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The Anglo-American Rally 1914 50 HP Simplex Speed Car

1914 Simplex 50 h.p. Speedcar

This 1914 Simplex 50 h.p. Model “F” Long-Stroke is part of The Collier Collection at The Revs Institute. It was purchased by Briggs Cunningham from Barron G. Collier as a complete chassis at some point before early in 1939 when Barron died. By about 1950, Briggs had Ralph Buckley begin to restore it to a Speed Car configuration as was originally offered by the Simplex Automobile Company.

Buckley finished the car by about 1952 and Samuel E. Baily of Bayla-Cynwyd, PA., another early collector and restorer maintained it for Cunningham. Briggs was busy building and racing his Cunningham cars and sailboats at this time and he had Baily take it to events and drive it on club tours for him. A photo of him with the car is shown (below) in the early fifties on the VMCCA Glidden Tour a the Bedford Springs Resort in PA., with the car. At some point during this period he entered it in the AACA show at Hershey where it received a National First Place award.


  •                                                 The 1914 Simplex Speed Car cockpit and controls.

The Anglo-American Road Races for vintage cars were organized and jointly sponsored by the VSCC (UK) and the VMCCA (US). The first running of the event was held in England in 1954, and followed by the 1957 version here in the States. The Simplex was such a great performer that it was chosen to run (after the tryouts) in both of the Road Races.

Cunningham was also a serious car vintage car collector and enthusiast. After his retirement from car building and racing, he and his wife Laura soon opened the Briggs Cunningham Auto Museum late in 1966 in Costa Mesa, CA. The facility was filled with important racing and road cars from around the world and had its own highly-skilled restoration team and shop.


  • Samuel E. Baily with the car at the VMCCA Glidden Tour at Bedford Springs Resort in PA circa 1952. The angular style fenders are of the same form as used on late Simplex Speed Cars when new.

Twenties years later in 1986 Miles Collier, Jr., the son of Briggs’ friend C. Miles Collier (see his supercharged 1935 MG) and nephew of Sam Collier (see the 1948 Ferrari 166 he raced) and Barron Collier, Jr., bought the collection from Briggs and his wife, Laura. The Simplex and racing cars the Collier family had run in the past, along with the rest of the Collection then moved to Florida were Miles, Jr., established a new museum.

Since then the Simplex has been well-cared for, and regularly exercised at the museum as all the cars are. Always concerned with preservation and authenticity, the Museum sent the car here for a good mechanical look-over and to have the radiator sent out and re-cored. Not having the time to cover the entire project here, we will share with you a few of the highlights soon in the hope that it will help you in the future on your own projects.


  • This photo upon its arrival here shows how well Buckley’s 65-year old restoration of Simplex has held up. Behind it is the ex Sam Baily-Peter Helck 1914 Mercer Type 35-J Raceabout to be featured soon.

The British Pathe video of its 1954 film (below) shows the first Anglo-American Road Race in England. Shown on the preview image are Ralph Buckley’s 1914 Mercer Type 35-J Raceabout on the far-right and the Cunningham Simplex to its left equipped with a windshield for foul weather. View interesting footage of both along with all of the American and British Team’s entries in the run.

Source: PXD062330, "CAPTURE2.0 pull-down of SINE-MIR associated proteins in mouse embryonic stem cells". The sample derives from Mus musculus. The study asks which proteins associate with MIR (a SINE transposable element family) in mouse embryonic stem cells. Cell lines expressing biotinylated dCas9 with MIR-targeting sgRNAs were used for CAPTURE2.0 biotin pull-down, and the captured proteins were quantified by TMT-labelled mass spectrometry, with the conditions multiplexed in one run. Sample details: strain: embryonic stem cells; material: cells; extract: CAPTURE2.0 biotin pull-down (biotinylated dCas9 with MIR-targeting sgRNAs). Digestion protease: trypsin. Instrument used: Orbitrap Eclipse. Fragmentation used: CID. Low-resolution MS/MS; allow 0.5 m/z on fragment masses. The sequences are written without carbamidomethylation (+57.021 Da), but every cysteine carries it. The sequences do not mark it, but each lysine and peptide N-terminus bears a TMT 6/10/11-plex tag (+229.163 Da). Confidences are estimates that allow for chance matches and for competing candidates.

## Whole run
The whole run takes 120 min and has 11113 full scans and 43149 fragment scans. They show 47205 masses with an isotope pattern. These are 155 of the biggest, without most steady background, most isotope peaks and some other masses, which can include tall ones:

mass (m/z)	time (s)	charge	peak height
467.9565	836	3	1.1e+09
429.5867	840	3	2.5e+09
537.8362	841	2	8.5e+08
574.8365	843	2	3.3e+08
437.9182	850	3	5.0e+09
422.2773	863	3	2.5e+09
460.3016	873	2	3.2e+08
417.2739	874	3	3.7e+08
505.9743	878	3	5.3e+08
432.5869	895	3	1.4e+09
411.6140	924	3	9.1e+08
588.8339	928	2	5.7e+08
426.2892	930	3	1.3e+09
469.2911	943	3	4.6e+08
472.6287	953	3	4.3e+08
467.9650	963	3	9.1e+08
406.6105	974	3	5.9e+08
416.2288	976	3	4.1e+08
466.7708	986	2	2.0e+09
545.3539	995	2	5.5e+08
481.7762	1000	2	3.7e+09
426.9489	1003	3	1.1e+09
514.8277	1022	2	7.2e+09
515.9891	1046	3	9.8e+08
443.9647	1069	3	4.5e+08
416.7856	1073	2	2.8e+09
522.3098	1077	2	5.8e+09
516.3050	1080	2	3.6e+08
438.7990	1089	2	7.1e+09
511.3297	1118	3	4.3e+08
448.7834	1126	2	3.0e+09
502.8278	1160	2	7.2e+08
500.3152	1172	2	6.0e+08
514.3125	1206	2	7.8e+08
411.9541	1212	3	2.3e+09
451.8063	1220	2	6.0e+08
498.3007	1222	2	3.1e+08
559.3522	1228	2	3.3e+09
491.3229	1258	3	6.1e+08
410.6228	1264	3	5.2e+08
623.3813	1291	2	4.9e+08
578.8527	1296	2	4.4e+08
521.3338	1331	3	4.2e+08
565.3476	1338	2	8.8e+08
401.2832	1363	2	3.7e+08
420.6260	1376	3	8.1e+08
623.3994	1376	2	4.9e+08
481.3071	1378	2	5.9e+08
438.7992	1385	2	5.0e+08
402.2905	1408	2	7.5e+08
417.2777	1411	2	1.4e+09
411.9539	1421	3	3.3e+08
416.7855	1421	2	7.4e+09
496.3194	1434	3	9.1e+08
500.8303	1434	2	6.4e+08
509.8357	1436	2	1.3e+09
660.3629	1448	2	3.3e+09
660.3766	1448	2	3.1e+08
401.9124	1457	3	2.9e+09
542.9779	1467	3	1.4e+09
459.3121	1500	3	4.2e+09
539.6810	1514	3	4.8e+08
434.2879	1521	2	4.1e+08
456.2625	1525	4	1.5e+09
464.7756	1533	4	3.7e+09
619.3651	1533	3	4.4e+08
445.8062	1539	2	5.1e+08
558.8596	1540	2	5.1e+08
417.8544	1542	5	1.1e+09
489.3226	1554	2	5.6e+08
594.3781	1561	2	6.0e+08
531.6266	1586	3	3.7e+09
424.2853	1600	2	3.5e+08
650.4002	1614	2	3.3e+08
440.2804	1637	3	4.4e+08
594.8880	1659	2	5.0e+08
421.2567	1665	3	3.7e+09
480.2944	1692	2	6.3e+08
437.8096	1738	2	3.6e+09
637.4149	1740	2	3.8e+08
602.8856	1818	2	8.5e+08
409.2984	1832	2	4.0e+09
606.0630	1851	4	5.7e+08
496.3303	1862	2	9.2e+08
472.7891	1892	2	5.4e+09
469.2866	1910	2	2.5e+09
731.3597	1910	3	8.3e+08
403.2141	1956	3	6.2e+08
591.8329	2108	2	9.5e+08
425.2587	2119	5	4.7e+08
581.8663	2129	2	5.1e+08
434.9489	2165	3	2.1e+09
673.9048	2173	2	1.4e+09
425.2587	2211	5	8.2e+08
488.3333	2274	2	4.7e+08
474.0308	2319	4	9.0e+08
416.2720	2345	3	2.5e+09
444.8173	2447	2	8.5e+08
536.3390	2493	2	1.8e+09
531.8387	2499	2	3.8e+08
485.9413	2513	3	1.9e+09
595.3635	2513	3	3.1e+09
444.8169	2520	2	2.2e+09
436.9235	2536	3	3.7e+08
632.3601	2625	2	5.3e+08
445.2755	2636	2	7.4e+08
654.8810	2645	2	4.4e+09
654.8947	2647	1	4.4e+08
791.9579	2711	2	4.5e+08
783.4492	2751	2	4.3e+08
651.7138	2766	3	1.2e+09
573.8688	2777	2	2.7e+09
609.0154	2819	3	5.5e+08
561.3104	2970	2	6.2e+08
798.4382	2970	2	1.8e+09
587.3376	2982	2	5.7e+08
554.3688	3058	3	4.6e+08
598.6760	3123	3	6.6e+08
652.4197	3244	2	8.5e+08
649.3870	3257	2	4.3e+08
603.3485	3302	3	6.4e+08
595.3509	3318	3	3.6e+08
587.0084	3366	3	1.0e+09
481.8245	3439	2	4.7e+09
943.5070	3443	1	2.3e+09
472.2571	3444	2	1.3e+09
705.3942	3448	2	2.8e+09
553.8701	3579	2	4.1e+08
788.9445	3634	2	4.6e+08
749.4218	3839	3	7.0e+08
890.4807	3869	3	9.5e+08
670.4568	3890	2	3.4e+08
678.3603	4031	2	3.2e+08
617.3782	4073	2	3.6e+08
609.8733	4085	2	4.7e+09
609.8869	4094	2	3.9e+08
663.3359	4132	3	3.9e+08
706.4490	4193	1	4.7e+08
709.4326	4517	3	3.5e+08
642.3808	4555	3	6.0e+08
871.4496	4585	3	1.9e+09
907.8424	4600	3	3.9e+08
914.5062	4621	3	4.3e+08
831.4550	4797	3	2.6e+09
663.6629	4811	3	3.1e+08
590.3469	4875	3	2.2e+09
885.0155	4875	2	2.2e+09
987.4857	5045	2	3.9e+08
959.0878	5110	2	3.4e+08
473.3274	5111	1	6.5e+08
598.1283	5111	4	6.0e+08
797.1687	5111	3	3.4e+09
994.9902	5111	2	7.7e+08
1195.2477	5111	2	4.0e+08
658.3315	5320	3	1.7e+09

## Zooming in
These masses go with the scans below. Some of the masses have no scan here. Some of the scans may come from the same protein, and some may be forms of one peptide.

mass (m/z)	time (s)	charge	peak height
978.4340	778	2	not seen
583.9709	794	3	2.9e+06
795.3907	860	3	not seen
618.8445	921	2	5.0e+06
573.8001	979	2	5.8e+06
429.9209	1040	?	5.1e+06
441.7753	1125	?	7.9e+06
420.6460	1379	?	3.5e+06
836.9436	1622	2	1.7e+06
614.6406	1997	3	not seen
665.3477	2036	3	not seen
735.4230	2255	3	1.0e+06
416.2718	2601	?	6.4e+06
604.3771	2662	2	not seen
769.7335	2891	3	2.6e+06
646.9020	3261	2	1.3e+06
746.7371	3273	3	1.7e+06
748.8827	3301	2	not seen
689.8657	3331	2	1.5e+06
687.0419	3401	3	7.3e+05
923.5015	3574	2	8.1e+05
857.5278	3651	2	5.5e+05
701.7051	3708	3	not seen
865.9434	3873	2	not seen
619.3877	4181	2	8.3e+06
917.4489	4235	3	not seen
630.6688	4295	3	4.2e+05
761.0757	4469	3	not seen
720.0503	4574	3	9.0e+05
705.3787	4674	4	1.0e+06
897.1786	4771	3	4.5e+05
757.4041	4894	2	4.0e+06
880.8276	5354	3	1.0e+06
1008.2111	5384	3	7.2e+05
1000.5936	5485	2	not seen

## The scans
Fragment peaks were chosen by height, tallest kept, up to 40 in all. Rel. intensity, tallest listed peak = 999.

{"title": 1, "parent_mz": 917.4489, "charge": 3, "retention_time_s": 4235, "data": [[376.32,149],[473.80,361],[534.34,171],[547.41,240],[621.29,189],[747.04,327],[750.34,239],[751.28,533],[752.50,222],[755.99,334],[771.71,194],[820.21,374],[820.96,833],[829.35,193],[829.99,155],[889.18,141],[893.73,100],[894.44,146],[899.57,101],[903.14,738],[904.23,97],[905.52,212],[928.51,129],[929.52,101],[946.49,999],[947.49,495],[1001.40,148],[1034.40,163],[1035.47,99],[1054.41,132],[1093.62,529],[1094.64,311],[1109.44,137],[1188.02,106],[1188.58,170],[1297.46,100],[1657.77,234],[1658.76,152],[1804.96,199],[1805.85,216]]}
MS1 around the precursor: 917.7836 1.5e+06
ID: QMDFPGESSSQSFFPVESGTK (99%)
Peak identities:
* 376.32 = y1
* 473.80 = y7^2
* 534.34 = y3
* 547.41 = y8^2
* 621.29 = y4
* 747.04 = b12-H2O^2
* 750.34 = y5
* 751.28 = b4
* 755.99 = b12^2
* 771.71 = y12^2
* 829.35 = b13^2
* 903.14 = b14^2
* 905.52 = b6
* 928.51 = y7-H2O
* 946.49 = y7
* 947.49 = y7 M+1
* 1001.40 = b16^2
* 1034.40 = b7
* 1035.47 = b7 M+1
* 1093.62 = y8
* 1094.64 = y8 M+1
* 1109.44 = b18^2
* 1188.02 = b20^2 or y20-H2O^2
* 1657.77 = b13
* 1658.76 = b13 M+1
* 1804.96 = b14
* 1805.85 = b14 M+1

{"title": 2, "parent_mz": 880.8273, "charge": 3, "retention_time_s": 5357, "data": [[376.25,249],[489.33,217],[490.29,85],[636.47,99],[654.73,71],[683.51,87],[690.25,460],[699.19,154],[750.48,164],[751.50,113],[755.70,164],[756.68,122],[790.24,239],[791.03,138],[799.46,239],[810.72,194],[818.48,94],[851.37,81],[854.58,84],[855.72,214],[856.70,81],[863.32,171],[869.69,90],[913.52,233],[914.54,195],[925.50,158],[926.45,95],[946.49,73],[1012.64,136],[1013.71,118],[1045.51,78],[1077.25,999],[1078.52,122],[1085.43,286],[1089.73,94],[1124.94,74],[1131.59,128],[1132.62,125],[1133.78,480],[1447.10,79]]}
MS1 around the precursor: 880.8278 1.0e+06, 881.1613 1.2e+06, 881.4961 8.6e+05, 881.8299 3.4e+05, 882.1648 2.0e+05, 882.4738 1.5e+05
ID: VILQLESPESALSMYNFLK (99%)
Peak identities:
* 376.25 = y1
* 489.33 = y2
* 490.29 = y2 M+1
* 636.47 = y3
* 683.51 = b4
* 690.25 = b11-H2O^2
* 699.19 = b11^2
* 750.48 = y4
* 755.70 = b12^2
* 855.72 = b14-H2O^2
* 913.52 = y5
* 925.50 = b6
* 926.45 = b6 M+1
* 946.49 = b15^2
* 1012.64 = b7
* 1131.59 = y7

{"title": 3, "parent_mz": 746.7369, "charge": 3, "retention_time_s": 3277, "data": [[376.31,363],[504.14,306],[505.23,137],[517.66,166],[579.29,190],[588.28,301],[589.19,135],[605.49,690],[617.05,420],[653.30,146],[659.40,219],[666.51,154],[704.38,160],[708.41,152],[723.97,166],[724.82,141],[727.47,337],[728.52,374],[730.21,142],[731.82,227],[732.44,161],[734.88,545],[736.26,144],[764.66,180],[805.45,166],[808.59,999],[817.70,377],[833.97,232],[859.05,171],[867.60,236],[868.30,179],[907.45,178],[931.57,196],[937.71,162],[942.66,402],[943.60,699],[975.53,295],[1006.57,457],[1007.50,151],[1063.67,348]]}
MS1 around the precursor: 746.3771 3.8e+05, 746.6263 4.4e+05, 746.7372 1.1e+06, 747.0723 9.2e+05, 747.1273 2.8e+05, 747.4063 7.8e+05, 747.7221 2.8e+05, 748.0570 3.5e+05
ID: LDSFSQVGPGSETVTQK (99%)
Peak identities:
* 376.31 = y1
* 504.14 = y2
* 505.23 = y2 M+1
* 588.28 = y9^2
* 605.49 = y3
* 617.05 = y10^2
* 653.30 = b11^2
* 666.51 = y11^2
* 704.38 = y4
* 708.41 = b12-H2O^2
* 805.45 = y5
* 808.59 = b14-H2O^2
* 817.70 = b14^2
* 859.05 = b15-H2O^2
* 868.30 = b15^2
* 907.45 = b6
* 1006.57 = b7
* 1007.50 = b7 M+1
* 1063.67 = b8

You can learn more about the Simplex Automobile here on the pages of The Old Motor.


8 responses to “The Anglo-American Rally 1914 50 HP Simplex Speed Car

  1. Seems to be the same here (NZ) for the Cunningham video. To quote “This video contains content from SME, who has blocked it in your country on copyright grounds.”

  2. The video on the 1954 event is very interesting. Things have certainly changed in the last 60 years . I presume all of the cars, both British and American are still in use somewhere? I wonder how much ‘back up’ they had, and how much each entrant took in the way of repair parts and tools etc. It is interesting to note that all of the cars were less than 50 years old, but were still considered by most people to be ‘old crocks’ whereas nowadays a 50 year old car doesn’t really seem that old. I would think that in 1954 there would have been plenty of 1920s ‘ordinary’ cars in use on the roads of Britain – there certainly were here in NZ, mainly due to post WW2 shortages.

    • I have read the stories about both “Road Races” in the VMCCA “Bulb Horn” and if I remember correctly one of the national motoring clubs in England supported the event w/back up service vans to help out on the road. The Model K Ford suffered a rear axle gear failure and Ford stepped in and made a new ring and pinion overnight and had the car ready to go the next morning.

      Here in the US I seem to remember sponsorship and assistance from one of the oil companies and maybe a tire company?

      Any readers have access to both the 1954 and 1957 “Bulb Horns” that can answer these questions? My collection of the magazines are packed away and not easily accessible.

  3. As a teenager in near by Long Beach in the late 1960’s, I drove my 1955 Kurtis Kraft over to the Briggs Cunningham Auto Museum to see if he wanted to buy my sports racing car. They didn’t, but asked if I wanted to walk through the closed museum and look at the cars. I spent the next couple of hours in bliss looking at all of the wonderful machines in pristine condition; the jewel being the Bugatti Royal. I wish my Kurtis could have found a home there. That was a wonderful collection and a real loss to the area when it closed.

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